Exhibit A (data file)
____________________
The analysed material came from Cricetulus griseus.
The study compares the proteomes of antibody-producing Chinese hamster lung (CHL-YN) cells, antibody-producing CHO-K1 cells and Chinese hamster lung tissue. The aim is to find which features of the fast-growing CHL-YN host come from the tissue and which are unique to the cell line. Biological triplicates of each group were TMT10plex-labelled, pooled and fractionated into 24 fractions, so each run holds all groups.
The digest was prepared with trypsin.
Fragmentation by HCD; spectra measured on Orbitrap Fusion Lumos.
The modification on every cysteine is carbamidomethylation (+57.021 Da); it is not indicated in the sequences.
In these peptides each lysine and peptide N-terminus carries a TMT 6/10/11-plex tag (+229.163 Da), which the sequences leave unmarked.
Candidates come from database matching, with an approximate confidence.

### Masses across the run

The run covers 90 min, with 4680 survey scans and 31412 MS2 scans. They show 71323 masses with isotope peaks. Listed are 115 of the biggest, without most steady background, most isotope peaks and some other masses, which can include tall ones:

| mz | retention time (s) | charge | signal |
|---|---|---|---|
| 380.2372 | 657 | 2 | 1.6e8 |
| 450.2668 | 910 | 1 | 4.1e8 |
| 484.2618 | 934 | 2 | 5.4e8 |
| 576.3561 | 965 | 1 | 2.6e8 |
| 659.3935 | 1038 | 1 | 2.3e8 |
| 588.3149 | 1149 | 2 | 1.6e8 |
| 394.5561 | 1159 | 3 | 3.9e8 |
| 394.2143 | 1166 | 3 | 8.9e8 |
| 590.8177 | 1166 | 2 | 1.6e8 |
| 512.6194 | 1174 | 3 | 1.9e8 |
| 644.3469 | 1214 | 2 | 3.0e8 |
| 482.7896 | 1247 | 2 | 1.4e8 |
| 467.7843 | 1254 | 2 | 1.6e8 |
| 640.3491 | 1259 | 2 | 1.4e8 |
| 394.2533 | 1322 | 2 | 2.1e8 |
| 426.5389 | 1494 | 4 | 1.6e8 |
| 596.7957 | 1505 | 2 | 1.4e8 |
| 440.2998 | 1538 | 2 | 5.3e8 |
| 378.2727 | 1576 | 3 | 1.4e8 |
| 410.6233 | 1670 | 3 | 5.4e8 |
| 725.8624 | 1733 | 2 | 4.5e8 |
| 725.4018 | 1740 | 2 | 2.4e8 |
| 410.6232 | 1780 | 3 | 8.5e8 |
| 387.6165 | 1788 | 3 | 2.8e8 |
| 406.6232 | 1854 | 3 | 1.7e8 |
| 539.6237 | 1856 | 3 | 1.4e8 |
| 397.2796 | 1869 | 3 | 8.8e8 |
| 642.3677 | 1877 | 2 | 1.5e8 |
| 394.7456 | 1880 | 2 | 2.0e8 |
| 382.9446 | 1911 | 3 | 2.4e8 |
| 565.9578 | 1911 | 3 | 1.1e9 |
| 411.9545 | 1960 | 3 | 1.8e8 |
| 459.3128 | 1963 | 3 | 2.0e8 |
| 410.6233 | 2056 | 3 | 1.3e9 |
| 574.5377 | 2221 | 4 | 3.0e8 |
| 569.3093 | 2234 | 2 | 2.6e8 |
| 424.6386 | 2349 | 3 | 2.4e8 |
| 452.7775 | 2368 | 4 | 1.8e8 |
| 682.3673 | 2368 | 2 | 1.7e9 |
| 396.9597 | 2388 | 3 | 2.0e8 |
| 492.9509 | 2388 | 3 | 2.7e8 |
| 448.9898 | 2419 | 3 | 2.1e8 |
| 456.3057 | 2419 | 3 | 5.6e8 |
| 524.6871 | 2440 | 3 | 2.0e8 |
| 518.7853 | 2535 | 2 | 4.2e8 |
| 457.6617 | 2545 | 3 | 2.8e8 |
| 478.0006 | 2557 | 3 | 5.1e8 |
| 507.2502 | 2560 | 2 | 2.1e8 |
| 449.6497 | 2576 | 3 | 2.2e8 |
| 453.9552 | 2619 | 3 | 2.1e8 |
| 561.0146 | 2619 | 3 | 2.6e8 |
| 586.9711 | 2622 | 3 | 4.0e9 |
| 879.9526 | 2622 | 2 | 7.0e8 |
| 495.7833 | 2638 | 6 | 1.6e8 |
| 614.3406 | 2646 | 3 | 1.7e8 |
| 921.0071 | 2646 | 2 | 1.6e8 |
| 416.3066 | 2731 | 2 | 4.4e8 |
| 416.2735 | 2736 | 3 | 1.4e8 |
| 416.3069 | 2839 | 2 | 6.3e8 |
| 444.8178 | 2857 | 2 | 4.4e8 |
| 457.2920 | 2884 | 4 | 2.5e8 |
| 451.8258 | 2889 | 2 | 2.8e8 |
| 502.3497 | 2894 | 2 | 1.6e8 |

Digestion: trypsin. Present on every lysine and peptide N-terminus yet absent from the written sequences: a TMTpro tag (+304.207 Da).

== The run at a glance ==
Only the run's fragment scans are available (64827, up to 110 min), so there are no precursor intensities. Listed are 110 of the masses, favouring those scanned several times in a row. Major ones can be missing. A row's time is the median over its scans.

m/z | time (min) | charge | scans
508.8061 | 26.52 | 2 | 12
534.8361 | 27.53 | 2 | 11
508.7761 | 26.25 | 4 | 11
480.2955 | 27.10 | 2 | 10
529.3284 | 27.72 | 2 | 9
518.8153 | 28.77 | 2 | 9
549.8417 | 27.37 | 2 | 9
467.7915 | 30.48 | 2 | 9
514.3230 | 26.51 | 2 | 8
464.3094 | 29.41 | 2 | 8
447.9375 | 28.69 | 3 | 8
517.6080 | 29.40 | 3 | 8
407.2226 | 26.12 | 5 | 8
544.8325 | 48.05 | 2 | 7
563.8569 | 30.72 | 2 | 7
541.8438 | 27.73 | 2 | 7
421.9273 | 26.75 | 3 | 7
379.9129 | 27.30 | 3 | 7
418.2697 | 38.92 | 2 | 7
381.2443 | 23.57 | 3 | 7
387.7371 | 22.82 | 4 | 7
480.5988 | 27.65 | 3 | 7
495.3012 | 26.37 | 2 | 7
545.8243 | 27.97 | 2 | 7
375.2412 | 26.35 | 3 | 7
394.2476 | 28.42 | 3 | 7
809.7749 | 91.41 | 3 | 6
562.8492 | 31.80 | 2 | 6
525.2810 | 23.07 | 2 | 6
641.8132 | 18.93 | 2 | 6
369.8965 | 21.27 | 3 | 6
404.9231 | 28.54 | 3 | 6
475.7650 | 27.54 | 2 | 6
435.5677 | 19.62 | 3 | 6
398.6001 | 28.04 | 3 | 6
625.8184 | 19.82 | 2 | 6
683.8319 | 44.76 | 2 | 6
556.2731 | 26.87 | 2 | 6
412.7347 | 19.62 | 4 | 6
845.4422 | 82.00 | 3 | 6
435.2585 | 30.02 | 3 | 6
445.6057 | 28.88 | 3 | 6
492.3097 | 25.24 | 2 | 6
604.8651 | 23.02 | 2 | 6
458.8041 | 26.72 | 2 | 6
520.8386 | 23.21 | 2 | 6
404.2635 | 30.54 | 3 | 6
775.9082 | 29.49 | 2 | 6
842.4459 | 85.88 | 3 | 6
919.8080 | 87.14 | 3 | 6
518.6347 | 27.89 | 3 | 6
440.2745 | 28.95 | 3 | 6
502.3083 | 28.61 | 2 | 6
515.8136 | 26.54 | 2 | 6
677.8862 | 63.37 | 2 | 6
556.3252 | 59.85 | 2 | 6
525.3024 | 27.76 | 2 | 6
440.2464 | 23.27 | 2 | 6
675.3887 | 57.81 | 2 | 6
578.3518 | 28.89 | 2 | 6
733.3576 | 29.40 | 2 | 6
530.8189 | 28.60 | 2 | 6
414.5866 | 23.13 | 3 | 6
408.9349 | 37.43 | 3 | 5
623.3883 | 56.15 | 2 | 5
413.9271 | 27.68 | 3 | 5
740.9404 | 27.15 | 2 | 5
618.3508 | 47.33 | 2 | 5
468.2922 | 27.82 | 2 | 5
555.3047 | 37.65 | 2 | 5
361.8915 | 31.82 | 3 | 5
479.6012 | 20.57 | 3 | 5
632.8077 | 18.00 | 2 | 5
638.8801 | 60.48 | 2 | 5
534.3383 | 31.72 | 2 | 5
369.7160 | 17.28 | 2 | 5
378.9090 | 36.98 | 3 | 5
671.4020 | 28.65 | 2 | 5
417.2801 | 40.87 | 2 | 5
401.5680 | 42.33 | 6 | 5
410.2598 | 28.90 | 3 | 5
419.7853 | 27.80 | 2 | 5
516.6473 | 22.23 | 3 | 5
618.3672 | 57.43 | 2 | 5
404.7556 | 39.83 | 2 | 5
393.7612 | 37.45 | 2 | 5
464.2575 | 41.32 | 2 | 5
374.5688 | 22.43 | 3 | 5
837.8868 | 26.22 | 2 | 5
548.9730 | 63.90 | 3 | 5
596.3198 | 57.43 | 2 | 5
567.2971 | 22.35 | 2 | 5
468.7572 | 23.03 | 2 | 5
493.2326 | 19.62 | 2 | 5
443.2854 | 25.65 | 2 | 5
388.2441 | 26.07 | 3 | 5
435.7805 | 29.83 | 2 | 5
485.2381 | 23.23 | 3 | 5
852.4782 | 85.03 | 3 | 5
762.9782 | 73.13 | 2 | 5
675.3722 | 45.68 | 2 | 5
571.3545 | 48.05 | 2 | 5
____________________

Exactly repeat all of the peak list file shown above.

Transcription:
The analysed material came from Cricetulus griseus.
The study compares the proteomes of antibody-producing Chinese hamster lung (CHL-YN) cells, antibody-producing CHO-K1 cells and Chinese hamster lung tissue. The aim is to find which features of the fast-growing CHL-YN host come from the tissue and which are unique to the cell line. Biological triplicates of each group were TMT10plex-labelled, pooled and fractionated into 24 fractions, so each run holds all groups.
The digest was prepared with trypsin.
Fragmentation by HCD; spectra measured on Orbitrap Fusion Lumos.
The modification on every cysteine is carbamidomethylation (+57.021 Da); it is not indicated in the sequences.
In these peptides each lysine and peptide N-terminus carries a TMT 6/10/11-plex tag (+229.163 Da), which the sequences leave unmarked.
Candidates come from database matching, with an approximate confidence.

### Masses across the run

The run covers 90 min, with 4680 survey scans and 31412 MS2 scans. They show 71323 masses with isotope peaks. Listed are 115 of the biggest, without most steady background, most isotope peaks and some other masses, which can include tall ones:

| mz | retention time (s) | charge | signal |
|---|---|---|---|
| 380.2372 | 657 | 2 | 1.6e8 |
| 450.2668 | 910 | 1 | 4.1e8 |
| 484.2618 | 934 | 2 | 5.4e8 |
| 576.3561 | 965 | 1 | 2.6e8 |
| 659.3935 | 1038 | 1 | 2.3e8 |
| 588.3149 | 1149 | 2 | 1.6e8 |
| 394.5561 | 1159 | 3 | 3.9e8 |
| 394.2143 | 1166 | 3 | 8.9e8 |
| 590.8177 | 1166 | 2 | 1.6e8 |
| 512.6194 | 1174 | 3 | 1.9e8 |
| 644.3469 | 1214 | 2 | 3.0e8 |
| 482.7896 | 1247 | 2 | 1.4e8 |
| 467.7843 | 1254 | 2 | 1.6e8 |
| 640.3491 | 1259 | 2 | 1.4e8 |
| 394.2533 | 1322 | 2 | 2.1e8 |
| 426.5389 | 1494 | 4 | 1.6e8 |
| 596.7957 | 1505 | 2 | 1.4e8 |
| 440.2998 | 1538 | 2 | 5.3e8 |
| 378.2727 | 1576 | 3 | 1.4e8 |
| 410.6233 | 1670 | 3 | 5.4e8 |
| 725.8624 | 1733 | 2 | 4.5e8 |
| 725.4018 | 1740 | 2 | 2.4e8 |
| 410.6232 | 1780 | 3 | 8.5e8 |
| 387.6165 | 1788 | 3 | 2.8e8 |
| 406.6232 | 1854 | 3 | 1.7e8 |
| 539.6237 | 1856 | 3 | 1.4e8 |
| 397.2796 | 1869 | 3 | 8.8e8 |
| 642.3677 | 1877 | 2 | 1.5e8 |
| 394.7456 | 1880 | 2 | 2.0e8 |
| 382.9446 | 1911 | 3 | 2.4e8 |
| 565.9578 | 1911 | 3 | 1.1e9 |
| 411.9545 | 1960 | 3 | 1.8e8 |
| 459.3128 | 1963 | 3 | 2.0e8 |
| 410.6233 | 2056 | 3 | 1.3e9 |
| 574.5377 | 2221 | 4 | 3.0e8 |
| 569.3093 | 2234 | 2 | 2.6e8 |
| 424.6386 | 2349 | 3 | 2.4e8 |
| 452.7775 | 2368 | 4 | 1.8e8 |
| 682.3673 | 2368 | 2 | 1.7e9 |
| 396.9597 | 2388 | 3 | 2.0e8 |
| 492.9509 | 2388 | 3 | 2.7e8 |
| 448.9898 | 2419 | 3 | 2.1e8 |
| 456.3057 | 2419 | 3 | 5.6e8 |
| 524.6871 | 2440 | 3 | 2.0e8 |
| 518.7853 | 2535 | 2 | 4.2e8 |
| 457.6617 | 2545 | 3 | 2.8e8 |
| 478.0006 | 2557 | 3 | 5.1e8 |
| 507.2502 | 2560 | 2 | 2.1e8 |
| 449.6497 | 2576 | 3 | 2.2e8 |
| 453.9552 | 2619 | 3 | 2.1e8 |
| 561.0146 | 2619 | 3 | 2.6e8 |
| 586.9711 | 2622 | 3 | 4.0e9 |
| 879.9526 | 2622 | 2 | 7.0e8 |
| 495.7833 | 2638 | 6 | 1.6e8 |
| 614.3406 | 2646 | 3 | 1.7e8 |
| 921.0071 | 2646 | 2 | 1.6e8 |
| 416.3066 | 2731 | 2 | 4.4e8 |
| 416.2735 | 2736 | 3 | 1.4e8 |
| 416.3069 | 2839 | 2 | 6.3e8 |
| 444.8178 | 2857 | 2 | 4.4e8 |
| 457.2920 | 2884 | 4 | 2.5e8 |
| 451.8258 | 2889 | 2 | 2.8e8 |
| 502.3497 | 2894 | 2 | 1.6e8 |

Digestion: trypsin. Present on every lysine and peptide N-terminus yet absent from the written sequences: a TMTpro tag (+304.207 Da).

== The run at a glance ==
Only the run's fragment scans are available (64827, up to 110 min), so there are no precursor intensities. Listed are 110 of the masses, favouring those scanned several times in a row. Major ones can be missing. A row's time is the median over its scans.

m/z | time (min) | charge | scans
508.8061 | 26.52 | 2 | 12
534.8361 | 27.53 | 2 | 11
508.7761 | 26.25 | 4 | 11
480.2955 | 27.10 | 2 | 10
529.3284 | 27.72 | 2 | 9
518.8153 | 28.77 | 2 | 9
549.8417 | 27.37 | 2 | 9
467.7915 | 30.48 | 2 | 9
514.3230 | 26.51 | 2 | 8
464.3094 | 29.41 | 2 | 8
447.9375 | 28.69 | 3 | 8
517.6080 | 29.40 | 3 | 8
407.2226 | 26.12 | 5 | 8
544.8325 | 48.05 | 2 | 7
563.8569 | 30.72 | 2 | 7
541.8438 | 27.73 | 2 | 7
421.9273 | 26.75 | 3 | 7
379.9129 | 27.30 | 3 | 7
418.2697 | 38.92 | 2 | 7
381.2443 | 23.57 | 3 | 7
387.7371 | 22.82 | 4 | 7
480.5988 | 27.65 | 3 | 7
495.3012 | 26.37 | 2 | 7
545.8243 | 27.97 | 2 | 7
375.2412 | 26.35 | 3 | 7
394.2476 | 28.42 | 3 | 7
809.7749 | 91.41 | 3 | 6
562.8492 | 31.80 | 2 | 6
525.2810 | 23.07 | 2 | 6
641.8132 | 18.93 | 2 | 6
369.8965 | 21.27 | 3 | 6
404.9231 | 28.54 | 3 | 6
475.7650 | 27.54 | 2 | 6
435.5677 | 19.62 | 3 | 6
398.6001 | 28.04 | 3 | 6
625.8184 | 19.82 | 2 | 6
683.8319 | 44.76 | 2 | 6
556.2731 | 26.87 | 2 | 6
412.7347 | 19.62 | 4 | 6
845.4422 | 82.00 | 3 | 6
435.2585 | 30.02 | 3 | 6
445.6057 | 28.88 | 3 | 6
492.3097 | 25.24 | 2 | 6
604.8651 | 23.02 | 2 | 6
458.8041 | 26.72 | 2 | 6
520.8386 | 23.21 | 2 | 6
404.2635 | 30.54 | 3 | 6
775.9082 | 29.49 | 2 | 6
842.4459 | 85.88 | 3 | 6
919.8080 | 87.14 | 3 | 6
518.6347 | 27.89 | 3 | 6
440.2745 | 28.95 | 3 | 6
502.3083 | 28.61 | 2 | 6
515.8136 | 26.54 | 2 | 6
677.8862 | 63.37 | 2 | 6
556.3252 | 59.85 | 2 | 6
525.3024 | 27.76 | 2 | 6
440.2464 | 23.27 | 2 | 6
675.3887 | 57.81 | 2 | 6
578.3518 | 28.89 | 2 | 6
733.3576 | 29.40 | 2 | 6
530.8189 | 28.60 | 2 | 6
414.5866 | 23.13 | 3 | 6
408.9349 | 37.43 | 3 | 5
623.3883 | 56.15 | 2 | 5
413.9271 | 27.68 | 3 | 5
740.9404 | 27.15 | 2 | 5
618.3508 | 47.33 | 2 | 5
468.2922 | 27.82 | 2 | 5
555.3047 | 37.65 | 2 | 5
361.8915 | 31.82 | 3 | 5
479.6012 | 20.57 | 3 | 5
632.8077 | 18.00 | 2 | 5
638.8801 | 60.48 | 2 | 5
534.3383 | 31.72 | 2 | 5
369.7160 | 17.28 | 2 | 5
378.9090 | 36.98 | 3 | 5
671.4020 | 28.65 | 2 | 5
417.2801 | 40.87 | 2 | 5
401.5680 | 42.33 | 6 | 5
410.2598 | 28.90 | 3 | 5
419.7853 | 27.80 | 2 | 5
516.6473 | 22.23 | 3 | 5
618.3672 | 57.43 | 2 | 5
404.7556 | 39.83 | 2 | 5
393.7612 | 37.45 | 2 | 5
464.2575 | 41.32 | 2 | 5
374.5688 | 22.43 | 3 | 5
837.8868 | 26.22 | 2 | 5
548.9730 | 63.90 | 3 | 5
596.3198 | 57.43 | 2 | 5
567.2971 | 22.35 | 2 | 5
468.7572 | 23.03 | 2 | 5
493.2326 | 19.62 | 2 | 5
443.2854 | 25.65 | 2 | 5
388.2441 | 26.07 | 3 | 5
435.7805 | 29.83 | 2 | 5
485.2381 | 23.23 | 3 | 5
852.4782 | 85.03 | 3 | 5
762.9782 | 73.13 | 2 | 5
675.3722 | 45.68 | 2 | 5
571.3545 | 48.05 | 2 | 5